Yes, this. This was what I was getting at when I was saying it's important to work out priorities and have a pleasure budget. I budget for regular cappuccinos at my favourite coffee shop (and when I've had 9 of them, I get a free one - make sure you use the loyalty card system!). You need some nice things, some little unnecessary extravagances that make you feel good, so you don't feel poor and restricted. I also like to go to a charity shop where I can buy four books for £1 - it's a nice feeling to browse and choose four books, and a nice feeling also that my money is going to charity, so I feel I am contributing something.

  • [A long account, probably boring}
    I grew up in a household with a mother who hated everything domestic (this was 50 and 60+ years ago): she stood openned cans of food in an electric frying pan with an inch of water and that would be supper (I think electric frying pans were the microwave of 1962; she later melted Melmac™ plates in a microwave). She used iron on stickers to hem things like my trousers, later staples. She thought powered milk was convenient and made her own yoghourt from it, the first time in 1973, a date which lives on in my memory. If you don't manage the quantities it overflows and smells up the house something terrible. I am traumatised to the point still I don't eat yogurt (my mother's spelling of this glary substance was not frugal with letters).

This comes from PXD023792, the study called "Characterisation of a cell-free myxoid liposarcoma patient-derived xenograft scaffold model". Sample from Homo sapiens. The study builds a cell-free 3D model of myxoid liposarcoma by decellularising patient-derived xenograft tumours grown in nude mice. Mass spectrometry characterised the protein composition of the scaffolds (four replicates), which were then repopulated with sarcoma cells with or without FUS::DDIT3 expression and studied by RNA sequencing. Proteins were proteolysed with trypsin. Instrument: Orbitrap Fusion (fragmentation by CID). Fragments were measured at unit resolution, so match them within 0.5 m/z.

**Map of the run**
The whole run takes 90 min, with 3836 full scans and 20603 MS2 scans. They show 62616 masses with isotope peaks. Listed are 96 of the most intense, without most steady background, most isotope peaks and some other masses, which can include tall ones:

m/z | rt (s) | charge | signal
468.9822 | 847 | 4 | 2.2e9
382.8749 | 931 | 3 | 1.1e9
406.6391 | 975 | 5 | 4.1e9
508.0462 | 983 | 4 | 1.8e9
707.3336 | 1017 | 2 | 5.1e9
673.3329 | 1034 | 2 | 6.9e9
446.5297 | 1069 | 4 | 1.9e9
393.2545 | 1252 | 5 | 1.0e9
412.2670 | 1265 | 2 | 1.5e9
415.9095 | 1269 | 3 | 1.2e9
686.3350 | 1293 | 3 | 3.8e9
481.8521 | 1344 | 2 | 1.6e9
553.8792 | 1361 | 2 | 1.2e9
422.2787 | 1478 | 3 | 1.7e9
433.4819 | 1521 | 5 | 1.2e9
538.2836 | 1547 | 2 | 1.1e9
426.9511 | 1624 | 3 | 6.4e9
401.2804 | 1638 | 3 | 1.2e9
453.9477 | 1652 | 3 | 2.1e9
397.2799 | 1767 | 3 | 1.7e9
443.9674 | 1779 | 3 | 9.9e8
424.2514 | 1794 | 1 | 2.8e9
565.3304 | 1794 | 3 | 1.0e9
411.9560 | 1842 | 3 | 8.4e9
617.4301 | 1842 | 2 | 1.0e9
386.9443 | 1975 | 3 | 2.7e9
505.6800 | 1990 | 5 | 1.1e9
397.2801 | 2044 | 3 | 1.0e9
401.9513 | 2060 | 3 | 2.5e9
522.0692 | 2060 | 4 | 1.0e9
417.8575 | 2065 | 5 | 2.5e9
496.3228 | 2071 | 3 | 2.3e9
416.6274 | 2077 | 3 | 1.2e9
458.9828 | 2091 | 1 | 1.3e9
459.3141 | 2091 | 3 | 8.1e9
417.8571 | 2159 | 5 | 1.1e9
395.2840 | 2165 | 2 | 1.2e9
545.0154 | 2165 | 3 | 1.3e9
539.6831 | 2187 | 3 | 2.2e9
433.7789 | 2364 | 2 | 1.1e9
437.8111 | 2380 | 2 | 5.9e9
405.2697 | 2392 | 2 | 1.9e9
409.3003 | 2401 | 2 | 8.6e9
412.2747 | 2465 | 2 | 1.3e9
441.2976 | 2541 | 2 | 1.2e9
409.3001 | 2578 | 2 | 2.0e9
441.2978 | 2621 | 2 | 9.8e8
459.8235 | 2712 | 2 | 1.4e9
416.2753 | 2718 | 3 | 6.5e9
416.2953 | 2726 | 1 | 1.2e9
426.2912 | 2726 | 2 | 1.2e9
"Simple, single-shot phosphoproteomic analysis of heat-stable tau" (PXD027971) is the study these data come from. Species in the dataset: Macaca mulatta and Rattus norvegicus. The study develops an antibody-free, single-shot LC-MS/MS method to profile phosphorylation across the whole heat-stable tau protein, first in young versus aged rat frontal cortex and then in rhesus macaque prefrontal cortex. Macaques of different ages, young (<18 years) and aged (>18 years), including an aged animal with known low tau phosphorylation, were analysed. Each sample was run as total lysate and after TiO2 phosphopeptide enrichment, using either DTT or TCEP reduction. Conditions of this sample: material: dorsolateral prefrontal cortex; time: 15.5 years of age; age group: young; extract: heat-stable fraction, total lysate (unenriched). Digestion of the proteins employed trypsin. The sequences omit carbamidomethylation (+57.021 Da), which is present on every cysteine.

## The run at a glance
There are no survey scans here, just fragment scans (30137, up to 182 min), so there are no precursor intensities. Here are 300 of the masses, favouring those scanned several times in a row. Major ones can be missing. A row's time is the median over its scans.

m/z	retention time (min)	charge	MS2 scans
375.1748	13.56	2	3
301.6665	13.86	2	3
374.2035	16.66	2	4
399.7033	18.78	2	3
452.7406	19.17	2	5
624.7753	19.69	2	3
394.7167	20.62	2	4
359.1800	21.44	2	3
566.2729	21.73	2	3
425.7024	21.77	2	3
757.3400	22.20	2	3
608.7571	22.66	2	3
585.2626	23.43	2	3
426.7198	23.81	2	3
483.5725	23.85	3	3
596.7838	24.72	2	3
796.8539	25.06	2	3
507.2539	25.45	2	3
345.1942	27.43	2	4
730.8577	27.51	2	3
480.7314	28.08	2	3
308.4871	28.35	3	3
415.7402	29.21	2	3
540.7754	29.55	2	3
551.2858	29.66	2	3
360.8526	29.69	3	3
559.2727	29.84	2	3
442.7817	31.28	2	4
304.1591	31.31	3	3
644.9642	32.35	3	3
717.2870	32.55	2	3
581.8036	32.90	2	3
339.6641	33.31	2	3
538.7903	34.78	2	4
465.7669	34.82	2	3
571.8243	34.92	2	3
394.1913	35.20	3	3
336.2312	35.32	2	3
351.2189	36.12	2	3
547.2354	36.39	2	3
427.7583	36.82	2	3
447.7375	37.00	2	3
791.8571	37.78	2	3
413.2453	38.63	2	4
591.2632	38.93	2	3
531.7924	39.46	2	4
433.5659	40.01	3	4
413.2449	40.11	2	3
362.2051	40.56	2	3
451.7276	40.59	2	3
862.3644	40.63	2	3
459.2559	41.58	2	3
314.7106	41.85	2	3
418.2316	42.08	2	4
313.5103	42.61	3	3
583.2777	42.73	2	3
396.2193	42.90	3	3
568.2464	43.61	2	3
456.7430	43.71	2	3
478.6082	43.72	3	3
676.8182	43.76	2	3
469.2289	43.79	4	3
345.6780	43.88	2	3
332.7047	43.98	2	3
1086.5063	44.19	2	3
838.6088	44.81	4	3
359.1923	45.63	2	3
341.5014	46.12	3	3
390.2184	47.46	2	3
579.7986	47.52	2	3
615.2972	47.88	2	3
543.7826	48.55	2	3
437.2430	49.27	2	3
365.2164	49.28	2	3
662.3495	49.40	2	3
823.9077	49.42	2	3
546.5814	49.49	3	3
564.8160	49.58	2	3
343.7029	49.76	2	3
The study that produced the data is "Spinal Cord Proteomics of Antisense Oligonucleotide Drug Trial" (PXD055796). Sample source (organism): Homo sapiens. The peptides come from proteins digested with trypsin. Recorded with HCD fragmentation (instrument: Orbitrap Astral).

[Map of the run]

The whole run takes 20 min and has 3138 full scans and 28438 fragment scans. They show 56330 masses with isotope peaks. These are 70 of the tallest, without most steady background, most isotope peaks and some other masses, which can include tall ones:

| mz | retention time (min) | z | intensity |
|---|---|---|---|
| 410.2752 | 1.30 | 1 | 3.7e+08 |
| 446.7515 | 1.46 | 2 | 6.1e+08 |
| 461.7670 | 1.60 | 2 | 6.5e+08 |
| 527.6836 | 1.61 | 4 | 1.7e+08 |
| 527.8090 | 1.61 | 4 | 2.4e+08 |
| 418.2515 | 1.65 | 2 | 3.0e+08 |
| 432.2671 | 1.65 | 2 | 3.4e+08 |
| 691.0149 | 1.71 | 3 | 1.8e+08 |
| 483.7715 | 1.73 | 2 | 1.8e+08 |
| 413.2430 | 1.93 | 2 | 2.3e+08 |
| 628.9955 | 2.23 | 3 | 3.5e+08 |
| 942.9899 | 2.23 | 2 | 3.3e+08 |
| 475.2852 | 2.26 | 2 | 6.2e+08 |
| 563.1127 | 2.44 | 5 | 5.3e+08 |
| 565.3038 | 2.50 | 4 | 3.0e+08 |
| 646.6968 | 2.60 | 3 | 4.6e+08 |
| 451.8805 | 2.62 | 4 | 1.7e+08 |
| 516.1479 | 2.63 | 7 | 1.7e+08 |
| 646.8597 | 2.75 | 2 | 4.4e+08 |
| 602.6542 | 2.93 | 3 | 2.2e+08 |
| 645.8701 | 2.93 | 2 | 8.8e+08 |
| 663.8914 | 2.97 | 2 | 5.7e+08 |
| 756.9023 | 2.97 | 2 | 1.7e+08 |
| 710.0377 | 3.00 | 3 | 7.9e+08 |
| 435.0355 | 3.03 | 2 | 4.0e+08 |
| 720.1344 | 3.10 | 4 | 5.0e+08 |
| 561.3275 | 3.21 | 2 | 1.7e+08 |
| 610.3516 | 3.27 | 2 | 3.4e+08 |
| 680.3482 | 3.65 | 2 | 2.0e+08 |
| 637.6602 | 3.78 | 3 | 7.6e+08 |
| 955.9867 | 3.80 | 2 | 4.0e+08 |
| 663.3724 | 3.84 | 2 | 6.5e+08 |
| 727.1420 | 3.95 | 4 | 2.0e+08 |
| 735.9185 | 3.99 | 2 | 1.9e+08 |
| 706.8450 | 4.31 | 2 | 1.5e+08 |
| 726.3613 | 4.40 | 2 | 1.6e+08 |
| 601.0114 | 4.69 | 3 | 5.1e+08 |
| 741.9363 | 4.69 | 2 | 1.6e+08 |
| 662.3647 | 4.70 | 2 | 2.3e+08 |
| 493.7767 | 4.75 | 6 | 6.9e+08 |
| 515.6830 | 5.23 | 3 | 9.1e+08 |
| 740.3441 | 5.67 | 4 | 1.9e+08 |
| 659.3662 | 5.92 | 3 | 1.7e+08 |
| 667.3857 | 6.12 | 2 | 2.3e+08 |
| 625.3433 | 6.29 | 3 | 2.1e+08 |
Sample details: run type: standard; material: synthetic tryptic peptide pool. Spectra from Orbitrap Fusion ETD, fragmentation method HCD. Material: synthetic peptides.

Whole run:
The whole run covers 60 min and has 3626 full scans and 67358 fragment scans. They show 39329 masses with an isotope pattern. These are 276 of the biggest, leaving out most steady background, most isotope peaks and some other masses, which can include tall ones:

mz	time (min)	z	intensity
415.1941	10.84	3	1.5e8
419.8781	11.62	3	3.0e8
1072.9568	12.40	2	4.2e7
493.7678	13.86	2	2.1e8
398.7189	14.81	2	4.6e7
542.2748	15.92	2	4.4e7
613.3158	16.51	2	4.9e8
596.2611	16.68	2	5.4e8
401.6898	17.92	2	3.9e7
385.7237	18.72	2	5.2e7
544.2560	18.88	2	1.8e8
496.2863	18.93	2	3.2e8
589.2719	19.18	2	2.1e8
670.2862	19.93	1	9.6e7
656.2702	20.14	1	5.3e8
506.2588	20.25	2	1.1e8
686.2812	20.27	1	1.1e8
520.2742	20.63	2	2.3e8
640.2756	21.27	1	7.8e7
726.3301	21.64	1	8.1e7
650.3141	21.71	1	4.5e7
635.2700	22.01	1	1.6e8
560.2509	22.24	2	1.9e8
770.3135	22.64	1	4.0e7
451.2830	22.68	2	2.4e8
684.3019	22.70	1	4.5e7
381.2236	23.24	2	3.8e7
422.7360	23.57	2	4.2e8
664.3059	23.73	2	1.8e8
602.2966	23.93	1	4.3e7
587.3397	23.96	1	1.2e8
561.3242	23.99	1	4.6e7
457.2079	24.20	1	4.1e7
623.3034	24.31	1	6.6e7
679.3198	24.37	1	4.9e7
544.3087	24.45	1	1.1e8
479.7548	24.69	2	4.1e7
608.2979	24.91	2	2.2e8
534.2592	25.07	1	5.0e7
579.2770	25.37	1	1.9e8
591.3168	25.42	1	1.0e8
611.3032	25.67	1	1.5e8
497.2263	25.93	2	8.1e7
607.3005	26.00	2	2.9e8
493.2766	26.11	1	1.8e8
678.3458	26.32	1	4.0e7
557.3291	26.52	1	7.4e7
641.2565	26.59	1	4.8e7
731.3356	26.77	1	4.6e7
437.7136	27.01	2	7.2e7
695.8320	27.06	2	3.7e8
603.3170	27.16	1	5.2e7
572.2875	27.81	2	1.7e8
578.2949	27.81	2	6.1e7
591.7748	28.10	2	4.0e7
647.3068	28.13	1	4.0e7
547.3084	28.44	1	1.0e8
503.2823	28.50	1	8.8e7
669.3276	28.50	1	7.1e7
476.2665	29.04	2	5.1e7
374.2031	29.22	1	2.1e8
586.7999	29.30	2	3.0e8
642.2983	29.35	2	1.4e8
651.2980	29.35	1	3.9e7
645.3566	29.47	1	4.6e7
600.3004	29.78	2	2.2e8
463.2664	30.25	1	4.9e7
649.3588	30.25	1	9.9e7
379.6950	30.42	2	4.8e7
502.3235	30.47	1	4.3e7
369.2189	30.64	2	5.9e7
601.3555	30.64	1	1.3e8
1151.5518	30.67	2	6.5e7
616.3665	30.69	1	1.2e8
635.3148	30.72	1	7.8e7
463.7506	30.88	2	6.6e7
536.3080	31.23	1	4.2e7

She discovered powdered orange juice (Tang) and thought it wonderful because it was apparently invented for astronauts, and even less favourably, she discovered something called mushroom gravy, among other nasty powdered things. She boiled water on the stove and mixed up bouillon cubes (Oxo) and threw all left over canned foods into a pot which got reheated for lunch and sometimes supper. Somehow she inherited a stove-top waffle iron from the 1920s and we had waffles usually on Friday supper (meatless) and sometimes Sunday for supper too (no idea why). She would use "sandwich spread" (mix of mayonnaise, ketchup and relish in a jar) and make us sardine sandwiches with waffles as the bread. This increased my popularity at school. Periodically my father would curry up something, and that was the best cooking in the house (he'd fled Germany and ended up in Singapore before the Pacific war started in 1941). He curried stuff on pizza when they invented those pizza kits was the best meal we had.